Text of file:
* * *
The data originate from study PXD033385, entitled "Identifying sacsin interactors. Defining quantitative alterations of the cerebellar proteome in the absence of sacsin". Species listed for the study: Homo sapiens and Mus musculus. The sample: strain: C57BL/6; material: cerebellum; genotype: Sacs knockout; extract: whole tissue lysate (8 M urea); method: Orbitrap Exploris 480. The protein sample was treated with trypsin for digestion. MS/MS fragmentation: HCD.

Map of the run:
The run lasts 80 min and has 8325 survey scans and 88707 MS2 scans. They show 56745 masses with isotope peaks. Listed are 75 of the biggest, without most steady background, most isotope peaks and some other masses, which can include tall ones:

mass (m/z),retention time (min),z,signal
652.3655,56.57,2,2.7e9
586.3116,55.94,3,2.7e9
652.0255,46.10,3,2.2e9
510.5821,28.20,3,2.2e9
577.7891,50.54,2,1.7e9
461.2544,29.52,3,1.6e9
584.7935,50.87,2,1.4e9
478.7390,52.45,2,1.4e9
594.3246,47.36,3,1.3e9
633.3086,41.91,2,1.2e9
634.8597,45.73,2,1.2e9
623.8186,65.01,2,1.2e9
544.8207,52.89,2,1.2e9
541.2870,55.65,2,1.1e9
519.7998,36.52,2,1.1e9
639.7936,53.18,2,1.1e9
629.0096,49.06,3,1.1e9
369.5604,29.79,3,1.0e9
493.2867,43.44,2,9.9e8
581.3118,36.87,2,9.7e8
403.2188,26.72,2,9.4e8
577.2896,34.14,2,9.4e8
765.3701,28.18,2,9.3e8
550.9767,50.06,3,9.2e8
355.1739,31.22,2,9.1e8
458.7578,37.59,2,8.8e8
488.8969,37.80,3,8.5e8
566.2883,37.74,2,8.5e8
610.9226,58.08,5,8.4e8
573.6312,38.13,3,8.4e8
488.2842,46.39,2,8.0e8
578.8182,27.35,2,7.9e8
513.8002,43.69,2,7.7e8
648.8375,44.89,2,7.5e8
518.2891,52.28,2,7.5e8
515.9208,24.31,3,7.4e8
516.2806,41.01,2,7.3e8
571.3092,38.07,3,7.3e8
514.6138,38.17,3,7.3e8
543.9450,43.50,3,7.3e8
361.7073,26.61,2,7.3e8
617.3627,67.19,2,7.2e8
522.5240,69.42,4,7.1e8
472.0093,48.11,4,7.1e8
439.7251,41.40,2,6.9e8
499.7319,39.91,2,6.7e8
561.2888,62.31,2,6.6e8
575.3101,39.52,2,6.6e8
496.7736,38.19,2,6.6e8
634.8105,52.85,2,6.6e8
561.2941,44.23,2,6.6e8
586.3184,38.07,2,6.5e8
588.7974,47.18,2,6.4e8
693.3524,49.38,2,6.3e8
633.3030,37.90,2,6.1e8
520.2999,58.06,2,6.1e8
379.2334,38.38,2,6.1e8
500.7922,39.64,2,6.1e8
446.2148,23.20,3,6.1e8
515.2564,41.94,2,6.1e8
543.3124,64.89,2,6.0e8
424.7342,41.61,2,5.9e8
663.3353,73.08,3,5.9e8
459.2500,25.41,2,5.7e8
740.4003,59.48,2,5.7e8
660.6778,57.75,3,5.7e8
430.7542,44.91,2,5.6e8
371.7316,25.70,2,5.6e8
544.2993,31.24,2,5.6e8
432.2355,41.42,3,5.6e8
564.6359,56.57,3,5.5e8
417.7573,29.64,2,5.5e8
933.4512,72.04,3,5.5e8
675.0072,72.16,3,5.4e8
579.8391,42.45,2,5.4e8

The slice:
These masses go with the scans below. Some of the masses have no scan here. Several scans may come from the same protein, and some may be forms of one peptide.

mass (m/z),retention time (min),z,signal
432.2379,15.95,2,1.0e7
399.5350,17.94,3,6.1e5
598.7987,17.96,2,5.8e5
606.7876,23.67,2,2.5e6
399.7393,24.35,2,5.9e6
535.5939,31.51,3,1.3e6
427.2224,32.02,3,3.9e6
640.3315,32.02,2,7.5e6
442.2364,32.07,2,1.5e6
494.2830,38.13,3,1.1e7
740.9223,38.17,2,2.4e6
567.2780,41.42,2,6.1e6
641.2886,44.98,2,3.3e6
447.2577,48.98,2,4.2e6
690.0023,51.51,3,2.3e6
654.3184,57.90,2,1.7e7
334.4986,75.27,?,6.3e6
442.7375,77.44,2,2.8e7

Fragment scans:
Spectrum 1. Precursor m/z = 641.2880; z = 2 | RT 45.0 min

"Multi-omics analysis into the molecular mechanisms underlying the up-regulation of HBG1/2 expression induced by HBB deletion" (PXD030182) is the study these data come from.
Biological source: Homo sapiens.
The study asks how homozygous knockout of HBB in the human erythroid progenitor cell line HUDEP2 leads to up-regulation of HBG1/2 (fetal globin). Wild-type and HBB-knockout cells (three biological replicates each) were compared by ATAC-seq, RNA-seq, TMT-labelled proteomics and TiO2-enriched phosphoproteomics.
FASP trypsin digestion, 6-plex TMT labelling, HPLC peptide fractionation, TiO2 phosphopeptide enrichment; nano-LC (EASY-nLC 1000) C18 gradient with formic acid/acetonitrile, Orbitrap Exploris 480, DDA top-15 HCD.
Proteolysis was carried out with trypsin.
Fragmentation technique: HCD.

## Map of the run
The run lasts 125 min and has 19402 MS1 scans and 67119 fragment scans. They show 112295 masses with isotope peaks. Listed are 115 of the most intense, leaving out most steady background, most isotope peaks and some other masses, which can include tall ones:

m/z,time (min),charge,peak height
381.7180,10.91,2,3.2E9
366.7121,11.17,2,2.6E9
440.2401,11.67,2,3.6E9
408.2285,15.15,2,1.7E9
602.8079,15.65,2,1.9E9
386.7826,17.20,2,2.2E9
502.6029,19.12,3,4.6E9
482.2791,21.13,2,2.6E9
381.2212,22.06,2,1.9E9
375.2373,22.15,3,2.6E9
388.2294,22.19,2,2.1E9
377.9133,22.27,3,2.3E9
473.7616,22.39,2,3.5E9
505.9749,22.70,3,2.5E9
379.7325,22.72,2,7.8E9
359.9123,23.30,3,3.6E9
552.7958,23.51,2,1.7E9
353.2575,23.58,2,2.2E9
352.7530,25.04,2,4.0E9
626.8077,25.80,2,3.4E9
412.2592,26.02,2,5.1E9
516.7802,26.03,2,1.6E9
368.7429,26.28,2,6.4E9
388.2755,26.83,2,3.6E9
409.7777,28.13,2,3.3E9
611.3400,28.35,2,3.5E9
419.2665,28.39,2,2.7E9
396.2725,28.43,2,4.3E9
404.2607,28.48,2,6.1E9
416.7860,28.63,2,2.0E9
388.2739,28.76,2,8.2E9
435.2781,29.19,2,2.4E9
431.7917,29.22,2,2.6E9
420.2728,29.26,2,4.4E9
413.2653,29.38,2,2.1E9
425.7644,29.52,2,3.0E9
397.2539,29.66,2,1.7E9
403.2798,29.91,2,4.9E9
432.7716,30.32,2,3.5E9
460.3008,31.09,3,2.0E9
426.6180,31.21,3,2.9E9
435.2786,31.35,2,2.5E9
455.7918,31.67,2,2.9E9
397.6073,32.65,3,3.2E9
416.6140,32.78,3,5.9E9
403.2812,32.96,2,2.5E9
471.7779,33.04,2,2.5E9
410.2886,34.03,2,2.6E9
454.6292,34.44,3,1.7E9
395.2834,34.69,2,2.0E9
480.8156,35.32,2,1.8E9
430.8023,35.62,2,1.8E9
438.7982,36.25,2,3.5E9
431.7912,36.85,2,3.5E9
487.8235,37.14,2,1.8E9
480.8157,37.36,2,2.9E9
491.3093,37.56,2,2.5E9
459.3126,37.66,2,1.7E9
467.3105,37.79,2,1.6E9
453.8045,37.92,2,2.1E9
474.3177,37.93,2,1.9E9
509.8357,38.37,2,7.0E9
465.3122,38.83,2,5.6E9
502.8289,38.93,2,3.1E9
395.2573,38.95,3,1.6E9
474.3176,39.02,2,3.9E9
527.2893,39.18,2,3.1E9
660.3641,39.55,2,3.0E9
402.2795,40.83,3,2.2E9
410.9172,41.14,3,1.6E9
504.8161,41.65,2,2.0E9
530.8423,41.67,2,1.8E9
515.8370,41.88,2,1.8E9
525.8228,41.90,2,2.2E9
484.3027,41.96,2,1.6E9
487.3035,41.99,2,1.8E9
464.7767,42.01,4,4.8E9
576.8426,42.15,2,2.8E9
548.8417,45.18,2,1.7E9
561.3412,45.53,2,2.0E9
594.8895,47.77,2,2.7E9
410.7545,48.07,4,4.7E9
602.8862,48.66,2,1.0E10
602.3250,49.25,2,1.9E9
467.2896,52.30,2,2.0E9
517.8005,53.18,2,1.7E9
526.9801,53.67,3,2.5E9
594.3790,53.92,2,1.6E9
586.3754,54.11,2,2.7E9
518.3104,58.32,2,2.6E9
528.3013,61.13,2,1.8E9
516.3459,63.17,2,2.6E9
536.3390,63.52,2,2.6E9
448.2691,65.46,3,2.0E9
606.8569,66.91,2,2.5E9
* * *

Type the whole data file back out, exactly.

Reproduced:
The data originate from study PXD033385, entitled "Identifying sacsin interactors. Defining quantitative alterations of the cerebellar proteome in the absence of sacsin". Species listed for the study: Homo sapiens and Mus musculus. The sample: strain: C57BL/6; material: cerebellum; genotype: Sacs knockout; extract: whole tissue lysate (8 M urea); method: Orbitrap Exploris 480. The protein sample was treated with trypsin for digestion. MS/MS fragmentation: HCD.

Map of the run:
The run lasts 80 min and has 8325 survey scans and 88707 MS2 scans. They show 56745 masses with isotope peaks. Listed are 75 of the biggest, without most steady background, most isotope peaks and some other masses, which can include tall ones:

mass (m/z),retention time (min),z,signal
652.3655,56.57,2,2.7e9
586.3116,55.94,3,2.7e9
652.0255,46.10,3,2.2e9
510.5821,28.20,3,2.2e9
577.7891,50.54,2,1.7e9
461.2544,29.52,3,1.6e9
584.7935,50.87,2,1.4e9
478.7390,52.45,2,1.4e9
594.3246,47.36,3,1.3e9
633.3086,41.91,2,1.2e9
634.8597,45.73,2,1.2e9
623.8186,65.01,2,1.2e9
544.8207,52.89,2,1.2e9
541.2870,55.65,2,1.1e9
519.7998,36.52,2,1.1e9
639.7936,53.18,2,1.1e9
629.0096,49.06,3,1.1e9
369.5604,29.79,3,1.0e9
493.2867,43.44,2,9.9e8
581.3118,36.87,2,9.7e8
403.2188,26.72,2,9.4e8
577.2896,34.14,2,9.4e8
765.3701,28.18,2,9.3e8
550.9767,50.06,3,9.2e8
355.1739,31.22,2,9.1e8
458.7578,37.59,2,8.8e8
488.8969,37.80,3,8.5e8
566.2883,37.74,2,8.5e8
610.9226,58.08,5,8.4e8
573.6312,38.13,3,8.4e8
488.2842,46.39,2,8.0e8
578.8182,27.35,2,7.9e8
513.8002,43.69,2,7.7e8
648.8375,44.89,2,7.5e8
518.2891,52.28,2,7.5e8
515.9208,24.31,3,7.4e8
516.2806,41.01,2,7.3e8
571.3092,38.07,3,7.3e8
514.6138,38.17,3,7.3e8
543.9450,43.50,3,7.3e8
361.7073,26.61,2,7.3e8
617.3627,67.19,2,7.2e8
522.5240,69.42,4,7.1e8
472.0093,48.11,4,7.1e8
439.7251,41.40,2,6.9e8
499.7319,39.91,2,6.7e8
561.2888,62.31,2,6.6e8
575.3101,39.52,2,6.6e8
496.7736,38.19,2,6.6e8
634.8105,52.85,2,6.6e8
561.2941,44.23,2,6.6e8
586.3184,38.07,2,6.5e8
588.7974,47.18,2,6.4e8
693.3524,49.38,2,6.3e8
633.3030,37.90,2,6.1e8
520.2999,58.06,2,6.1e8
379.2334,38.38,2,6.1e8
500.7922,39.64,2,6.1e8
446.2148,23.20,3,6.1e8
515.2564,41.94,2,6.1e8
543.3124,64.89,2,6.0e8
424.7342,41.61,2,5.9e8
663.3353,73.08,3,5.9e8
459.2500,25.41,2,5.7e8
740.4003,59.48,2,5.7e8
660.6778,57.75,3,5.7e8
430.7542,44.91,2,5.6e8
371.7316,25.70,2,5.6e8
544.2993,31.24,2,5.6e8
432.2355,41.42,3,5.6e8
564.6359,56.57,3,5.5e8
417.7573,29.64,2,5.5e8
933.4512,72.04,3,5.5e8
675.0072,72.16,3,5.4e8
579.8391,42.45,2,5.4e8

The slice:
These masses go with the scans below. Some of the masses have no scan here. Several scans may come from the same protein, and some may be forms of one peptide.

mass (m/z),retention time (min),z,signal
432.2379,15.95,2,1.0e7
399.5350,17.94,3,6.1e5
598.7987,17.96,2,5.8e5
606.7876,23.67,2,2.5e6
399.7393,24.35,2,5.9e6
535.5939,31.51,3,1.3e6
427.2224,32.02,3,3.9e6
640.3315,32.02,2,7.5e6
442.2364,32.07,2,1.5e6
494.2830,38.13,3,1.1e7
740.9223,38.17,2,2.4e6
567.2780,41.42,2,6.1e6
641.2886,44.98,2,3.3e6
447.2577,48.98,2,4.2e6
690.0023,51.51,3,2.3e6
654.3184,57.90,2,1.7e7
334.4986,75.27,?,6.3e6
442.7375,77.44,2,2.8e7

Fragment scans:
Spectrum 1. Precursor m/z = 641.2880; z = 2 | RT 45.0 min

"Multi-omics analysis into the molecular mechanisms underlying the up-regulation of HBG1/2 expression induced by HBB deletion" (PXD030182) is the study these data come from.
Biological source: Homo sapiens.
The study asks how homozygous knockout of HBB in the human erythroid progenitor cell line HUDEP2 leads to up-regulation of HBG1/2 (fetal globin). Wild-type and HBB-knockout cells (three biological replicates each) were compared by ATAC-seq, RNA-seq, TMT-labelled proteomics and TiO2-enriched phosphoproteomics.
FASP trypsin digestion, 6-plex TMT labelling, HPLC peptide fractionation, TiO2 phosphopeptide enrichment; nano-LC (EASY-nLC 1000) C18 gradient with formic acid/acetonitrile, Orbitrap Exploris 480, DDA top-15 HCD.
Proteolysis was carried out with trypsin.
Fragmentation technique: HCD.

## Map of the run
The run lasts 125 min and has 19402 MS1 scans and 67119 fragment scans. They show 112295 masses with isotope peaks. Listed are 115 of the most intense, leaving out most steady background, most isotope peaks and some other masses, which can include tall ones:

m/z,time (min),charge,peak height
381.7180,10.91,2,3.2E9
366.7121,11.17,2,2.6E9
440.2401,11.67,2,3.6E9
408.2285,15.15,2,1.7E9
602.8079,15.65,2,1.9E9
386.7826,17.20,2,2.2E9
502.6029,19.12,3,4.6E9
482.2791,21.13,2,2.6E9
381.2212,22.06,2,1.9E9
375.2373,22.15,3,2.6E9
388.2294,22.19,2,2.1E9
377.9133,22.27,3,2.3E9
473.7616,22.39,2,3.5E9
505.9749,22.70,3,2.5E9
379.7325,22.72,2,7.8E9
359.9123,23.30,3,3.6E9
552.7958,23.51,2,1.7E9
353.2575,23.58,2,2.2E9
352.7530,25.04,2,4.0E9
626.8077,25.80,2,3.4E9
412.2592,26.02,2,5.1E9
516.7802,26.03,2,1.6E9
368.7429,26.28,2,6.4E9
388.2755,26.83,2,3.6E9
409.7777,28.13,2,3.3E9
611.3400,28.35,2,3.5E9
419.2665,28.39,2,2.7E9
396.2725,28.43,2,4.3E9
404.2607,28.48,2,6.1E9
416.7860,28.63,2,2.0E9
388.2739,28.76,2,8.2E9
435.2781,29.19,2,2.4E9
431.7917,29.22,2,2.6E9
420.2728,29.26,2,4.4E9
413.2653,29.38,2,2.1E9
425.7644,29.52,2,3.0E9
397.2539,29.66,2,1.7E9
403.2798,29.91,2,4.9E9
432.7716,30.32,2,3.5E9
460.3008,31.09,3,2.0E9
426.6180,31.21,3,2.9E9
435.2786,31.35,2,2.5E9
455.7918,31.67,2,2.9E9
397.6073,32.65,3,3.2E9
416.6140,32.78,3,5.9E9
403.2812,32.96,2,2.5E9
471.7779,33.04,2,2.5E9
410.2886,34.03,2,2.6E9
454.6292,34.44,3,1.7E9
395.2834,34.69,2,2.0E9
480.8156,35.32,2,1.8E9
430.8023,35.62,2,1.8E9
438.7982,36.25,2,3.5E9
431.7912,36.85,2,3.5E9
487.8235,37.14,2,1.8E9
480.8157,37.36,2,2.9E9
491.3093,37.56,2,2.5E9
459.3126,37.66,2,1.7E9
467.3105,37.79,2,1.6E9
453.8045,37.92,2,2.1E9
474.3177,37.93,2,1.9E9
509.8357,38.37,2,7.0E9
465.3122,38.83,2,5.6E9
502.8289,38.93,2,3.1E9
395.2573,38.95,3,1.6E9
474.3176,39.02,2,3.9E9
527.2893,39.18,2,3.1E9
660.3641,39.55,2,3.0E9
402.2795,40.83,3,2.2E9
410.9172,41.14,3,1.6E9
504.8161,41.65,2,2.0E9
530.8423,41.67,2,1.8E9
515.8370,41.88,2,1.8E9
525.8228,41.90,2,2.2E9
484.3027,41.96,2,1.6E9
487.3035,41.99,2,1.8E9
464.7767,42.01,4,4.8E9
576.8426,42.15,2,2.8E9
548.8417,45.18,2,1.7E9
561.3412,45.53,2,2.0E9
594.8895,47.77,2,2.7E9
410.7545,48.07,4,4.7E9
602.8862,48.66,2,1.0E10
602.3250,49.25,2,1.9E9
467.2896,52.30,2,2.0E9
517.8005,53.18,2,1.7E9
526.9801,53.67,3,2.5E9
594.3790,53.92,2,1.6E9
586.3754,54.11,2,2.7E9
518.3104,58.32,2,2.6E9
528.3013,61.13,2,1.8E9
516.3459,63.17,2,2.6E9
536.3390,63.52,2,2.6E9
448.2691,65.46,3,2.0E9
606.8569,66.91,2,2.5E9